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Latest Gary Urton Stories

2005-08-11 22:05:00

While most ancient cultures recorded civil matters and business transactions by inscribing characters on 2-dimensional sheets, new evidence shows Peru's original inhabitants used a 3-dimensional system of knotted strings to keep track of things. In the Aug. 12 edition of the journal Science, Harvard University anthropologist Gary Urton and database developer Carrie Brezine say their computer analysis of 21 of the knotted objects, known as "khipu," revealed distinct patterns that help confirm...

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2005-08-12 08:00:00

WASHINGTON -- Three figure-eight knots tied into strings may be the first word from the ancient Inca in centuries. While the Incan empire left nothing that would be considered writing by today's standards, it did produce knotted strings in various colors and arrangements that have long puzzled historians and anthropologists. Many of these strings have turned out to be a type of accounting system, but interpreting them has been complex. Now, Gary Urton and Carrie J. Brezine of Harvard...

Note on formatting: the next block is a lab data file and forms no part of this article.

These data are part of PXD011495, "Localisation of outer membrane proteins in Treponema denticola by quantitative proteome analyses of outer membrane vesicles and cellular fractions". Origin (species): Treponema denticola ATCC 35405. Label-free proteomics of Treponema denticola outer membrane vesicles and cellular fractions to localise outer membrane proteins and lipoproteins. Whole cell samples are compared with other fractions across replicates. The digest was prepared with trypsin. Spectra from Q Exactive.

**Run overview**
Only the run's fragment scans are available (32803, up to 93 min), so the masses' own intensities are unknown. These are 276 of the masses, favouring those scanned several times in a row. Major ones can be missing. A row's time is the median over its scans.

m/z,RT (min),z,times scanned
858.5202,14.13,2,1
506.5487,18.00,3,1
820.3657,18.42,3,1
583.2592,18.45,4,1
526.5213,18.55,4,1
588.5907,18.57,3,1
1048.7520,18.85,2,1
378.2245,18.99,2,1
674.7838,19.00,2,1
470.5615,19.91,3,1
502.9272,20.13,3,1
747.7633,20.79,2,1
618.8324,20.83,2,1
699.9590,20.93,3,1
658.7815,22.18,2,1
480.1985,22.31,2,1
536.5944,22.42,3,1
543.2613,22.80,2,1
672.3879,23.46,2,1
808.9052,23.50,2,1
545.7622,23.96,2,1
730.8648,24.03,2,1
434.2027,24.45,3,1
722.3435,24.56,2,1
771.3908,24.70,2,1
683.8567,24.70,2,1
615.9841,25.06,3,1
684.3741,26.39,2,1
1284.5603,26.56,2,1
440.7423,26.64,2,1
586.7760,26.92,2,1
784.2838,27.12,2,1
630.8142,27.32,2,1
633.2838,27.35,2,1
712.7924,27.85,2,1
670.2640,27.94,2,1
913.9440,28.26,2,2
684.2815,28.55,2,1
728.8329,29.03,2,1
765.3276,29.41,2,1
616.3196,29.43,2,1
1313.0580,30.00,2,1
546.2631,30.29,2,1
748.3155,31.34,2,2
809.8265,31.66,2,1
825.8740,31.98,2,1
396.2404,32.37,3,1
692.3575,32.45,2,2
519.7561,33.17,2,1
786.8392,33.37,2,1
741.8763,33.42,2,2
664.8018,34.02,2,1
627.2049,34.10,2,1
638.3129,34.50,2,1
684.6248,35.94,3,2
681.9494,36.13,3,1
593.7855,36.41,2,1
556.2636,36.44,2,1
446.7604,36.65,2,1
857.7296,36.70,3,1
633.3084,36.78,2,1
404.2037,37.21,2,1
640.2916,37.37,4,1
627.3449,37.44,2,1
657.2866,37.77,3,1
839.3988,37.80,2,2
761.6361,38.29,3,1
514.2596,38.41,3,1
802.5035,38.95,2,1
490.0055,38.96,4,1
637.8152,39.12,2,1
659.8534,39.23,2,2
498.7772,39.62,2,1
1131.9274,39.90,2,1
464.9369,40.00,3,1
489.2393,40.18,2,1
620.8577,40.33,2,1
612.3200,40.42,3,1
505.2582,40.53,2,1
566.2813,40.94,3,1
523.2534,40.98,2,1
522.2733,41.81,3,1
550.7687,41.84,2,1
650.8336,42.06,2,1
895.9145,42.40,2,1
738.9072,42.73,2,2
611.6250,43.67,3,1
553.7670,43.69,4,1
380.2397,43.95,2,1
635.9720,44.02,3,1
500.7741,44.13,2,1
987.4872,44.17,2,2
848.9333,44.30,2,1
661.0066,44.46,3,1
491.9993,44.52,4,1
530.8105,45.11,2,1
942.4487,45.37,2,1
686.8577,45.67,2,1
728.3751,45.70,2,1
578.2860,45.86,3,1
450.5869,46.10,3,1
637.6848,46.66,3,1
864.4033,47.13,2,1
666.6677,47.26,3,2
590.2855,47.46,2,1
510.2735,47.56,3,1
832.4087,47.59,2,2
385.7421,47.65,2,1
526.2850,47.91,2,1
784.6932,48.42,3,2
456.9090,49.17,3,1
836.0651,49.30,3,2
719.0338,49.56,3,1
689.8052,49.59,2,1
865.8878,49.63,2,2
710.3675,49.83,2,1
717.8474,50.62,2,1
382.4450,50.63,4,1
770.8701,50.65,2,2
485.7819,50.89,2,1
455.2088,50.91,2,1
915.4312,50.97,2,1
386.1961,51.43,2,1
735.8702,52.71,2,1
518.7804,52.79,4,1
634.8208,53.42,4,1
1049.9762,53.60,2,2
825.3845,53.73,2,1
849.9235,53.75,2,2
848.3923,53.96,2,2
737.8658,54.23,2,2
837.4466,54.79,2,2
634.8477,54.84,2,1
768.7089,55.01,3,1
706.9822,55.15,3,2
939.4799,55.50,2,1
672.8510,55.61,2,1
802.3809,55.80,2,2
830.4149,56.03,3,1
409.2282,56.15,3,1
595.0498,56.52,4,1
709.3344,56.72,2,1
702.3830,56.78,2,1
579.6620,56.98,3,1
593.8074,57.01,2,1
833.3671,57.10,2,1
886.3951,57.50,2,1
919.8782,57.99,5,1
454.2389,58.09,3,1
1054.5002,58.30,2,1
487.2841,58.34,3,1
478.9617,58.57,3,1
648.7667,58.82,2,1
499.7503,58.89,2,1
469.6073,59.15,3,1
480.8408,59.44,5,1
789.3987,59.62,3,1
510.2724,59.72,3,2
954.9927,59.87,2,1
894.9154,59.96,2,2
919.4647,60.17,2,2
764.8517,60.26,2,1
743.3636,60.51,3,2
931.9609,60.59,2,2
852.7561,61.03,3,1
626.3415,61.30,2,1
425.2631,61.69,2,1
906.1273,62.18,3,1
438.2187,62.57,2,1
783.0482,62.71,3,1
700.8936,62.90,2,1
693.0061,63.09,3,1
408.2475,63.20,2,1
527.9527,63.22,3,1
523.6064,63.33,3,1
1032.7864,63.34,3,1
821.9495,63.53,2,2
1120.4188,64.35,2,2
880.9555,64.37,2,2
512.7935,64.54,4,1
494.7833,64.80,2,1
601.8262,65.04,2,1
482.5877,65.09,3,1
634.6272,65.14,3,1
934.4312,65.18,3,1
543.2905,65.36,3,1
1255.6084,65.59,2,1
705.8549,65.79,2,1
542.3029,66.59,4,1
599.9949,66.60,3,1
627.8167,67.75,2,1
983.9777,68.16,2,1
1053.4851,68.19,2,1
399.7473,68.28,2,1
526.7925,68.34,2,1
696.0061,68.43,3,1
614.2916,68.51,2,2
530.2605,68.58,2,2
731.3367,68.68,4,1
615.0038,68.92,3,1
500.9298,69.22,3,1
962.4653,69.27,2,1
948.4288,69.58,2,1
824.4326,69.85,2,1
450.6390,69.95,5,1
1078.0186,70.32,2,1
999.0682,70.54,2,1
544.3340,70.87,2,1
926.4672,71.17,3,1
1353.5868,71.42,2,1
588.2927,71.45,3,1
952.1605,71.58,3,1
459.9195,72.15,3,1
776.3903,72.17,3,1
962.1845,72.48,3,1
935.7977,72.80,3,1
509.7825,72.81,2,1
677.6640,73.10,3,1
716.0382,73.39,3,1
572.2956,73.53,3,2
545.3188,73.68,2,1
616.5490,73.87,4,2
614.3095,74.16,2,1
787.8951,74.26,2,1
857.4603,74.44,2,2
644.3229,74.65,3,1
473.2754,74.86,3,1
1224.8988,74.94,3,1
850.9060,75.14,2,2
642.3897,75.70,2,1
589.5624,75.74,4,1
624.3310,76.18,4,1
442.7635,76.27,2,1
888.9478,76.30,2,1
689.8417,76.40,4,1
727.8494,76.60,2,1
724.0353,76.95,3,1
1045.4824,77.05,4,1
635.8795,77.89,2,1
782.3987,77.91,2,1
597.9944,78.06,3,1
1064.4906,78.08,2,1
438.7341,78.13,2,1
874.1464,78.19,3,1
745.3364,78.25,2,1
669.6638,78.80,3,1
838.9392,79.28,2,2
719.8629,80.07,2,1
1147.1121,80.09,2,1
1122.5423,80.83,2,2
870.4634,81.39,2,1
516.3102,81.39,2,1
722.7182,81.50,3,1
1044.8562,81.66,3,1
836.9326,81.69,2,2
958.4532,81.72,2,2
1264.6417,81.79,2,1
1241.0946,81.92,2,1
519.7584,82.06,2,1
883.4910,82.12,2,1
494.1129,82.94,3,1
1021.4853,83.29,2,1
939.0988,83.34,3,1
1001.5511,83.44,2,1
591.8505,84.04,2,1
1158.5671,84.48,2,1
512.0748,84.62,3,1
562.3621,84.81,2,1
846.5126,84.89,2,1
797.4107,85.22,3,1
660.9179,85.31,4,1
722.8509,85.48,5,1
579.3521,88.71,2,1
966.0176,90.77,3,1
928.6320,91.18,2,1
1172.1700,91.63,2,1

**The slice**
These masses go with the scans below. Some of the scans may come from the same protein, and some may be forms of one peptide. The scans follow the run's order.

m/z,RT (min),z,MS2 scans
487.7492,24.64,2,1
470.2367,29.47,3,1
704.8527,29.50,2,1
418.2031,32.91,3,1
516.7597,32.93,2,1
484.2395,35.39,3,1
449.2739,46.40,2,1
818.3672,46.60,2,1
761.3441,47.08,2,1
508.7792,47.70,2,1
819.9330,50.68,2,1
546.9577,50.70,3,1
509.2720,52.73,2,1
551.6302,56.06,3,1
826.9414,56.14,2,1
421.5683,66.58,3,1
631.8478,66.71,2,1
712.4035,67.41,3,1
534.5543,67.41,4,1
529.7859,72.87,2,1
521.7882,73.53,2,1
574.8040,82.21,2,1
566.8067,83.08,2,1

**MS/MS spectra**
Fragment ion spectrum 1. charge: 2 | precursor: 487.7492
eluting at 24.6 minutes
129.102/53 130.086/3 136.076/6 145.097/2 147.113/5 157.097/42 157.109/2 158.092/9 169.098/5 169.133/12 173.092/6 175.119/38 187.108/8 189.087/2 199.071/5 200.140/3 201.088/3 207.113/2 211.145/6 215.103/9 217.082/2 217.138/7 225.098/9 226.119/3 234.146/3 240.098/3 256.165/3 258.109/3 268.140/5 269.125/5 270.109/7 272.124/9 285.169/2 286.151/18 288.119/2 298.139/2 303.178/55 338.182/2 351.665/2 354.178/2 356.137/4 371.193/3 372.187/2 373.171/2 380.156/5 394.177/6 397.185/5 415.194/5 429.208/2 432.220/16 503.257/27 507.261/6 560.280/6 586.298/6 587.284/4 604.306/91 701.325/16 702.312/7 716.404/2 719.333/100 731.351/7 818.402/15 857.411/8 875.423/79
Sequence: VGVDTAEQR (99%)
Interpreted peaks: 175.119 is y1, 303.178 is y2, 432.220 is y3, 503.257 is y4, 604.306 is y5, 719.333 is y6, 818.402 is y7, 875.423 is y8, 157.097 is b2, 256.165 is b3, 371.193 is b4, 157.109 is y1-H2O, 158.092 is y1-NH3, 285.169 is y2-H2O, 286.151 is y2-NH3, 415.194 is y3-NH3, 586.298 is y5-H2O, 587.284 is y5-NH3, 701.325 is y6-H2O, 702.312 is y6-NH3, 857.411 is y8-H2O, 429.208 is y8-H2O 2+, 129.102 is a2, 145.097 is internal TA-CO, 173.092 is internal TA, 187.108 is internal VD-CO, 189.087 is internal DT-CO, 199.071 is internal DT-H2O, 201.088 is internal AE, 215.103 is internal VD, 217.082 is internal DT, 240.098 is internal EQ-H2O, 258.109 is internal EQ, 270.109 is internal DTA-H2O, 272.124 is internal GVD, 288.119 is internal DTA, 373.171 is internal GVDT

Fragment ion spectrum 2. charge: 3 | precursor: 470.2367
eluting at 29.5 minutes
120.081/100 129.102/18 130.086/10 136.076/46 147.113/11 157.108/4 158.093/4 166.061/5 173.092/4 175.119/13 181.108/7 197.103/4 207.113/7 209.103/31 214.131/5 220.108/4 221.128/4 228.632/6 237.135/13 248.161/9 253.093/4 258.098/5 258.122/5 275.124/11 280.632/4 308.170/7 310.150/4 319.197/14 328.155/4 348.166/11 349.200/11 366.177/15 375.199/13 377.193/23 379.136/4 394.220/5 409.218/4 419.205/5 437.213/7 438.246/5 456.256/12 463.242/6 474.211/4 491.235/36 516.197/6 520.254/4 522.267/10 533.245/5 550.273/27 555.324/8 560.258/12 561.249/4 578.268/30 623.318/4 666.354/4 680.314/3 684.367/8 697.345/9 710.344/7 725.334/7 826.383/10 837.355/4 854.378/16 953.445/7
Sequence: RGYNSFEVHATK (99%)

2005-08-11 13:39:16

By Maggie Fox, Health and Science Correspondent WASHINGTON (Reuters) - The Incas' curious knotted strings called khipu were probably used by bosses and accountants to keep track of taxes and tributes and carried both words and numerical information, two experts said on Thursday. The dyed bunches of string, also spelled quipu by some scholars, have confused outsiders since Spanish conquerors first described them 500 years ago. Most experts agree they are ledgers of a sort but no one...


Word of the Day
call-note
  • The call or cry of a bird or other animal to its mate or its young.
'Call-note' is newer than 'bird-call,' which originally referred to 'an instrument for imitating the note of birds' but now also refers to 'the song or cry of a bird.'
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